However, I think is an equally important consideration is what else is you computer being used for. For example, I am a typesetter based in Israel and although 95% of my work is actually English, I do get occassional Hebrew words thrown in or even work to be done in Hebrew. Since these files come in Microsoft Word (which is only available with Hebrew support on the PC platform) then I need a Windows operating system. True I could use an emulator on the Mac, but this is a consideration to be thought out.

Or as another example, as a freelancer, my main computer also does everything else too including receiving and sending faxes to clients. I use a nice little program called Moony ( which handles all my faxes and also tells me which of my clients are calling me with a nice little pop up on my computer screen. Again I use another program extension in Outlook called Taskline ( which organises my todo list into my calendar telling me which jobs I need to do when and if a client asks me when a job should be completed by, then I can give them a real estimate. I have quite a few of these little extra programs that in my case happen to run on a PC making it a better choice for me, but could equally make the Mac a better choice for somebody else.

Another very important consideration is technical support. If my PC should develop a fault, then I have my phone support immediately, and if necessary a technician over within an hour or two. In Israel the only Mac support is in Tel Aviv (I live in Jerusalem) and if a fault develops with a Mac then it can be a couple of weeks before getting it back. This is kind of a disaster unless you happen to have a spare Mac lying around. Again, this is a location-specific problem and I'm sure this doesn't apply to the majority of users out there.

However, as a person who has used Mac and PC over the years, and a person that has migrated from Quark on the Mac to InDesign on the PC, I think it's about looking at the whole picture of your work environment to see what suits you. I highly specified PC is not cheap (probably a bit cheaper than a Mac), but long-gone are the days where graphics were only done a Mac.

rs_donsata's picture

Ok, I know that this is a wasted topic but I tought this could be of interest for some:

MAC V PC: A history lesson

lettertiep's picture

Hey no one used the "mac are more beautifully designed" argument yet ;-)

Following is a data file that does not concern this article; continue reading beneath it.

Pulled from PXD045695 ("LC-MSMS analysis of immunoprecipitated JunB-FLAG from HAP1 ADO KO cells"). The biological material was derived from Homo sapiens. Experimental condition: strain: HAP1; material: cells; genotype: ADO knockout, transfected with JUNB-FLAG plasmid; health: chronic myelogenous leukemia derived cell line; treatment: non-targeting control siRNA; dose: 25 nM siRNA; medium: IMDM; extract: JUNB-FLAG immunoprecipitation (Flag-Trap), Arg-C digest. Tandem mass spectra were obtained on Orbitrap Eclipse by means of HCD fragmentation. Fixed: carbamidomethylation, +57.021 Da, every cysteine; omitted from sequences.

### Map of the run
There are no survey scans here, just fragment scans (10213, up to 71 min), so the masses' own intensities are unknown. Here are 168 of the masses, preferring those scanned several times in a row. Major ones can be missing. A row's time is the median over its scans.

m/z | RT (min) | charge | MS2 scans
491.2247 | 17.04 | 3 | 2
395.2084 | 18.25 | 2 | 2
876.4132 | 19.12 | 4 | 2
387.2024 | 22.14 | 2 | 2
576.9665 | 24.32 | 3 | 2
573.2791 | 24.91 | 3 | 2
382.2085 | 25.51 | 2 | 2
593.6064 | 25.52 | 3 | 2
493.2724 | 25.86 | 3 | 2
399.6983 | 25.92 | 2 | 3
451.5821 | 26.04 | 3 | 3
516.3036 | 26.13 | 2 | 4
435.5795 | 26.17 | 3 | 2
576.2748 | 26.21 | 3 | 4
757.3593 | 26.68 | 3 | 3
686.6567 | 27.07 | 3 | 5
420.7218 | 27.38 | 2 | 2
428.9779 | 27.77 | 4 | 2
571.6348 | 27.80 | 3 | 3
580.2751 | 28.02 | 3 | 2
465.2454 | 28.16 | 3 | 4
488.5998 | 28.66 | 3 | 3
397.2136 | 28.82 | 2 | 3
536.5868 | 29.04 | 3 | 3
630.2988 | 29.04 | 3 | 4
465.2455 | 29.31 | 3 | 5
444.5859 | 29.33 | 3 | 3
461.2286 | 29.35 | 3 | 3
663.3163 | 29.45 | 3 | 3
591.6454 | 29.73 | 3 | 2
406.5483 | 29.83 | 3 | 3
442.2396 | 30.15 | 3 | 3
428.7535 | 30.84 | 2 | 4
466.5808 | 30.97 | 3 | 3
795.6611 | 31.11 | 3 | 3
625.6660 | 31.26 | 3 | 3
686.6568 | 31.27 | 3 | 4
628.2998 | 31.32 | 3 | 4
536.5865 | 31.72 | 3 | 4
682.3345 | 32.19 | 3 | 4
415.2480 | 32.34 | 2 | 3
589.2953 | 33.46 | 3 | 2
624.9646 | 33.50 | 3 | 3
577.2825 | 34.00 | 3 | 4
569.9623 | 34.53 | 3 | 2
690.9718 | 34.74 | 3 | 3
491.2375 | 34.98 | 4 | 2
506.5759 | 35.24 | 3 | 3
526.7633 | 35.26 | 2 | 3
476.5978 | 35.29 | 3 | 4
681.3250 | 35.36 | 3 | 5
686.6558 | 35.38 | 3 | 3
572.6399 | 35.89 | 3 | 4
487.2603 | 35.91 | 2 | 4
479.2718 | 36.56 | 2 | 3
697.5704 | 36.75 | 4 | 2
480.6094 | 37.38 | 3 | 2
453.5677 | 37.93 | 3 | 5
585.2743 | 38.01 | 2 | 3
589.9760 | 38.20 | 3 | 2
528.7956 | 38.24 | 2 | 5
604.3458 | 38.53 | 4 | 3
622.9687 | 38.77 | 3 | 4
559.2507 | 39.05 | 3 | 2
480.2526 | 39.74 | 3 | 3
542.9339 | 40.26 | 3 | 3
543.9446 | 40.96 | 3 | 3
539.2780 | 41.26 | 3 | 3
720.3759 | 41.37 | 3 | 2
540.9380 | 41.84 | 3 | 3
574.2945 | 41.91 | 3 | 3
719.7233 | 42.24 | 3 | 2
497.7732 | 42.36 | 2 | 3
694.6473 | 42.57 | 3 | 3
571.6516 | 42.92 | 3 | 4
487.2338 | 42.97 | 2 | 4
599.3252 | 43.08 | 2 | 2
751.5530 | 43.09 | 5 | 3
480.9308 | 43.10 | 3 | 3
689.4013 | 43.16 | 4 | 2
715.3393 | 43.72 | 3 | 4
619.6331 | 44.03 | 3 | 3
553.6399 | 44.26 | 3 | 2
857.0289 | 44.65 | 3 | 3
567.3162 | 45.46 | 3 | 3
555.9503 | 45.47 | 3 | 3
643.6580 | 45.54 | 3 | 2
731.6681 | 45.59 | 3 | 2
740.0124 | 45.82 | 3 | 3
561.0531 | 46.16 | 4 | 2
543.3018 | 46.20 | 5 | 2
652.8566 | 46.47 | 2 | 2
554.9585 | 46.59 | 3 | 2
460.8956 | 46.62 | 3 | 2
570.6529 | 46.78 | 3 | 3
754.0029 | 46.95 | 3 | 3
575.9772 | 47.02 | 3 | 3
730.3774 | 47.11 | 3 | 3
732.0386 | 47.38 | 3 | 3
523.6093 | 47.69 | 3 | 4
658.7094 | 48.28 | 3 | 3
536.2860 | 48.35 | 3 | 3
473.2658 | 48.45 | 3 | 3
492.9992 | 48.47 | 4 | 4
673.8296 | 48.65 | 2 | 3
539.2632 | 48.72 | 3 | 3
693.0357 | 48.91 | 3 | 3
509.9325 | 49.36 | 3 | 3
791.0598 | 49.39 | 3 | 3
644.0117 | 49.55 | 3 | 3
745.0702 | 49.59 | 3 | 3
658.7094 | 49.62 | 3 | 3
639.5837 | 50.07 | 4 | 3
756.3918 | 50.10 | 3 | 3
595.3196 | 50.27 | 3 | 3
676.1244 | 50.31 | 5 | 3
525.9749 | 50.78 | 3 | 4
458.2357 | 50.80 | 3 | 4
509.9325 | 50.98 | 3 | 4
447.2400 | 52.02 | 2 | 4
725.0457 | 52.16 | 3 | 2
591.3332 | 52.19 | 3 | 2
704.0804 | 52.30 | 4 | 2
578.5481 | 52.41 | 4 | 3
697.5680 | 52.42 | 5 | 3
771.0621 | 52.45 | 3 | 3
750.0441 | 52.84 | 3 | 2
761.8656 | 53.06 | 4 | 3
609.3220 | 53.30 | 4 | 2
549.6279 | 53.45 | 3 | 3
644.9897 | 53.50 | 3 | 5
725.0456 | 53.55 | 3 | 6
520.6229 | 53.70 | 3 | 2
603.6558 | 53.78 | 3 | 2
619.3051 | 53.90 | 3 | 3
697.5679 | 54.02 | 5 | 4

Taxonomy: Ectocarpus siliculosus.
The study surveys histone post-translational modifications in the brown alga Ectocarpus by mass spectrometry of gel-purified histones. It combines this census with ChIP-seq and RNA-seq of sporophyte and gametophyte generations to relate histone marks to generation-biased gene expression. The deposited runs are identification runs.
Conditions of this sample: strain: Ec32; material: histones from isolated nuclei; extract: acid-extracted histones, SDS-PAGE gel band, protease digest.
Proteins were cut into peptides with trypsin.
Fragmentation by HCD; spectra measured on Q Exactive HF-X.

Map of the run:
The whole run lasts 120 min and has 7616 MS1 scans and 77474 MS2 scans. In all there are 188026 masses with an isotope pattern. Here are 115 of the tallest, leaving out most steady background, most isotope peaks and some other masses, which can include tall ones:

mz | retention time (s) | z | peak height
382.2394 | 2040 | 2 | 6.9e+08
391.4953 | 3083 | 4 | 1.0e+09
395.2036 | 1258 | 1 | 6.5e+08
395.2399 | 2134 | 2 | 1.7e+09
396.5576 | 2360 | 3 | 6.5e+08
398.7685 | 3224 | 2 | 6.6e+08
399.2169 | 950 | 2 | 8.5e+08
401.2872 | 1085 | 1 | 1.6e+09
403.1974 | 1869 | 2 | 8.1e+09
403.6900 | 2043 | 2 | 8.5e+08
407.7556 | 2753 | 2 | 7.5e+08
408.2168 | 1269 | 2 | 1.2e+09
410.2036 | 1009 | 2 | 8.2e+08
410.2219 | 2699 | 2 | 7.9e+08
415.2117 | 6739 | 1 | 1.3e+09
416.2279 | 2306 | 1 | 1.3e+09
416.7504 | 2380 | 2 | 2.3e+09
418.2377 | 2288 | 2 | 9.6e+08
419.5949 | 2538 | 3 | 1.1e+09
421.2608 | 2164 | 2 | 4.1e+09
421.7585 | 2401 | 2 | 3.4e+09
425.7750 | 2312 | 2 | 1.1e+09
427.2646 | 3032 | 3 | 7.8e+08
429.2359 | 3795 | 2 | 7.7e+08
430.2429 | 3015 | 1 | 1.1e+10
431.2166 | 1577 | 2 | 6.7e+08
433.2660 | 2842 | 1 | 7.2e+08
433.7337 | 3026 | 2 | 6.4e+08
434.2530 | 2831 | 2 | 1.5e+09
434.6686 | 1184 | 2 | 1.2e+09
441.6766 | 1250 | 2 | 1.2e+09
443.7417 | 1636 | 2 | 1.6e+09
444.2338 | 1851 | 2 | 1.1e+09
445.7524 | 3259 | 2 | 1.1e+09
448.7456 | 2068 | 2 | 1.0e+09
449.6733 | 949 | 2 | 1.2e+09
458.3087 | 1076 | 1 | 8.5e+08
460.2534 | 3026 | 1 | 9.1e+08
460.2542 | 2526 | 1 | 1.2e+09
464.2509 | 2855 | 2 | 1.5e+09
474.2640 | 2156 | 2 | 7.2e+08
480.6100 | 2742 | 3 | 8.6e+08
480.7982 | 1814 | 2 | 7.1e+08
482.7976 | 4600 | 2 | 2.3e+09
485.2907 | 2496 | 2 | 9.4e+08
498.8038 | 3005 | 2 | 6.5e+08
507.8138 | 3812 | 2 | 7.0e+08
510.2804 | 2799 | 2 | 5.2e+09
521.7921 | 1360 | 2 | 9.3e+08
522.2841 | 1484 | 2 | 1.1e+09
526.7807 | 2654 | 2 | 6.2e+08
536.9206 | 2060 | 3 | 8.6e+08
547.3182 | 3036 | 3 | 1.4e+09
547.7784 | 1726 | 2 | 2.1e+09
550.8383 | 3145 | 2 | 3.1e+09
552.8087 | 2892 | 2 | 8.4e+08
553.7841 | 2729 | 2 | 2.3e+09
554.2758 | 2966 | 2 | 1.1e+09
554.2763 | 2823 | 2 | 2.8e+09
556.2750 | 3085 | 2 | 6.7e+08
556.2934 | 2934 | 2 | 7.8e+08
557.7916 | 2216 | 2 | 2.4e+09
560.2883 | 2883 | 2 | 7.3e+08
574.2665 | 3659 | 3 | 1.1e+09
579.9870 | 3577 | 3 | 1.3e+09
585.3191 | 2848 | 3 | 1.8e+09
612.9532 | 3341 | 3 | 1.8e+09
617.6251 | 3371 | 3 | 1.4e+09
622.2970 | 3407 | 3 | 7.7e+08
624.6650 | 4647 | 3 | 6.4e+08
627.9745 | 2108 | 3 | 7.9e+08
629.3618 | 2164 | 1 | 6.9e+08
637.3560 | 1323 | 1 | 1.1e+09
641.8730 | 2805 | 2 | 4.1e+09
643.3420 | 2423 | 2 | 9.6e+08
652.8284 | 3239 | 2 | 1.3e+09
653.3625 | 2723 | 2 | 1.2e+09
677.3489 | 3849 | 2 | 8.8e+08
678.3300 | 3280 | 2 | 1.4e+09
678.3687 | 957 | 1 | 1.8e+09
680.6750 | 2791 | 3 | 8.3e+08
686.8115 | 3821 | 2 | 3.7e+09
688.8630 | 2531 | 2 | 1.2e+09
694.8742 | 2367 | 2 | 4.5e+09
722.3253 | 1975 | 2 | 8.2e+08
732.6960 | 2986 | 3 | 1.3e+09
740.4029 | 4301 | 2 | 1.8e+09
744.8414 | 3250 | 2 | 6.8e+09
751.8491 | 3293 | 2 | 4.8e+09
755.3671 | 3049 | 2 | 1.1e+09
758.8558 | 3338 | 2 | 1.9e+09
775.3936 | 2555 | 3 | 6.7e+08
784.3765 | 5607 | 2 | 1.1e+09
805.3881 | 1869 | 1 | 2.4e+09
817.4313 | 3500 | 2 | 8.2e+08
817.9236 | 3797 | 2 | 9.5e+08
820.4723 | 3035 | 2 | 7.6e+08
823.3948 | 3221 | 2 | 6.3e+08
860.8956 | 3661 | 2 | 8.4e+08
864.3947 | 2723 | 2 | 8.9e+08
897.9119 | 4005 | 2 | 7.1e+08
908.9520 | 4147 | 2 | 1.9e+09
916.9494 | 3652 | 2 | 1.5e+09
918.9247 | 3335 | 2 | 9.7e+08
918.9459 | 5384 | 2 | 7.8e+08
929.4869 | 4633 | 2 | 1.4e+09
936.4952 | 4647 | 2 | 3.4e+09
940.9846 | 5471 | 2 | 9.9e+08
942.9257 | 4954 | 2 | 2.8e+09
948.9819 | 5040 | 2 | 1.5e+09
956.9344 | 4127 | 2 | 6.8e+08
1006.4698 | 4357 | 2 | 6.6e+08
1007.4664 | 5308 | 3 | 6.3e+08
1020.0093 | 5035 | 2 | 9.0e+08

I'm (still) working on a Mac; and for 15 years I try to find enough rational reasons why I do so, but I think it's emotional ;-)
On a pure rational basis I think PC's win: cheaper, widespread, better support, more goodies & more compatible software...
I also work with PC/Windows, but it just doesn't appeal to me. Maybe just because so many people work with it?

My Mac (& Apple for that matter): sometimes I hate them profoundly, but most of the time I find myself charmed by the way they work & look. And perhaps it's (still) a kind of snobbism, but it gets my work done, and I love working with it.

Mac versus PC or windows: it's a question of love!

(now, where that shrink? ;-) )

titus n.'s picture

ok, the windows icons are much uglier than those by apple ... :-)

as8's picture

I do agree, and check out that site, it is good.
E.g. :

Also, by the same guy :

Buona giornata,

aluminum's picture

"On a pure rational basis I think PC's win: cheaper, widespread, better support, more goodies & more compatible software... "

A lot of those are myths.

Cheaper? Not so much. Even *I* was surprised about that. My wife needed a new Windows laptop, and I though "hey, those have to be cheap" and went out hunting. It turns out, feature-for-feature, the iBook is probably the best deals in laptops out there.

Widespread? I never use that as an argument. Wal-mart is widespread. ;o)

Better support? No idea what that even means.

More goodies + software? While that's true, I don't know if I'd call that a good thing. Whenever I need a utility for my PC, I need to dig through 10 crappy programs for every one good one I find. On the Mac side, it doesn't seem nearly that bad of a ratio.

lettertiep's picture

Ok Darrel, you've got me convinced ;-)

tuneczar's picture

I started on a Mac back in '92 when agencies were first starting to transition to using a computer...remember paste-up and mechanicals? From then until now, Macs have been a way of life for most designers. They ruled and rightly so.

But now, it's truly emotional folks. I had to transition (kicking and screaming) into the PC world about 6 years ago. And guess what? The applications are what truly matter.

I use a G4 with OS9, a G5 with OSX and a P4 with XP Pro -- all three have Photoshop, etc. -- and when I'm working inside an app, I could honestly *care less* which individual box I'm on at the moment. If a given machine has the horsepower, just load the app and start to work.

As for print, Mac vs. PC used to be a huge issue, mainly with fonts and time spent on the RIP with PC files. It's all changed now. All the service bureaus we work with take PC files as well as Mac. And more importantly, we're sending new jobs via PDF -- which is eliminating any hassle completely. PDF is great for print jobs these days.

I say, just try working on both, if you can, and make a decision. The cost of your working applications is really the biggest price factor. If your machine of choice can handle the apps that you want to use, and create the final files you need to work with others, just buy what ever you want and be happy with your decision.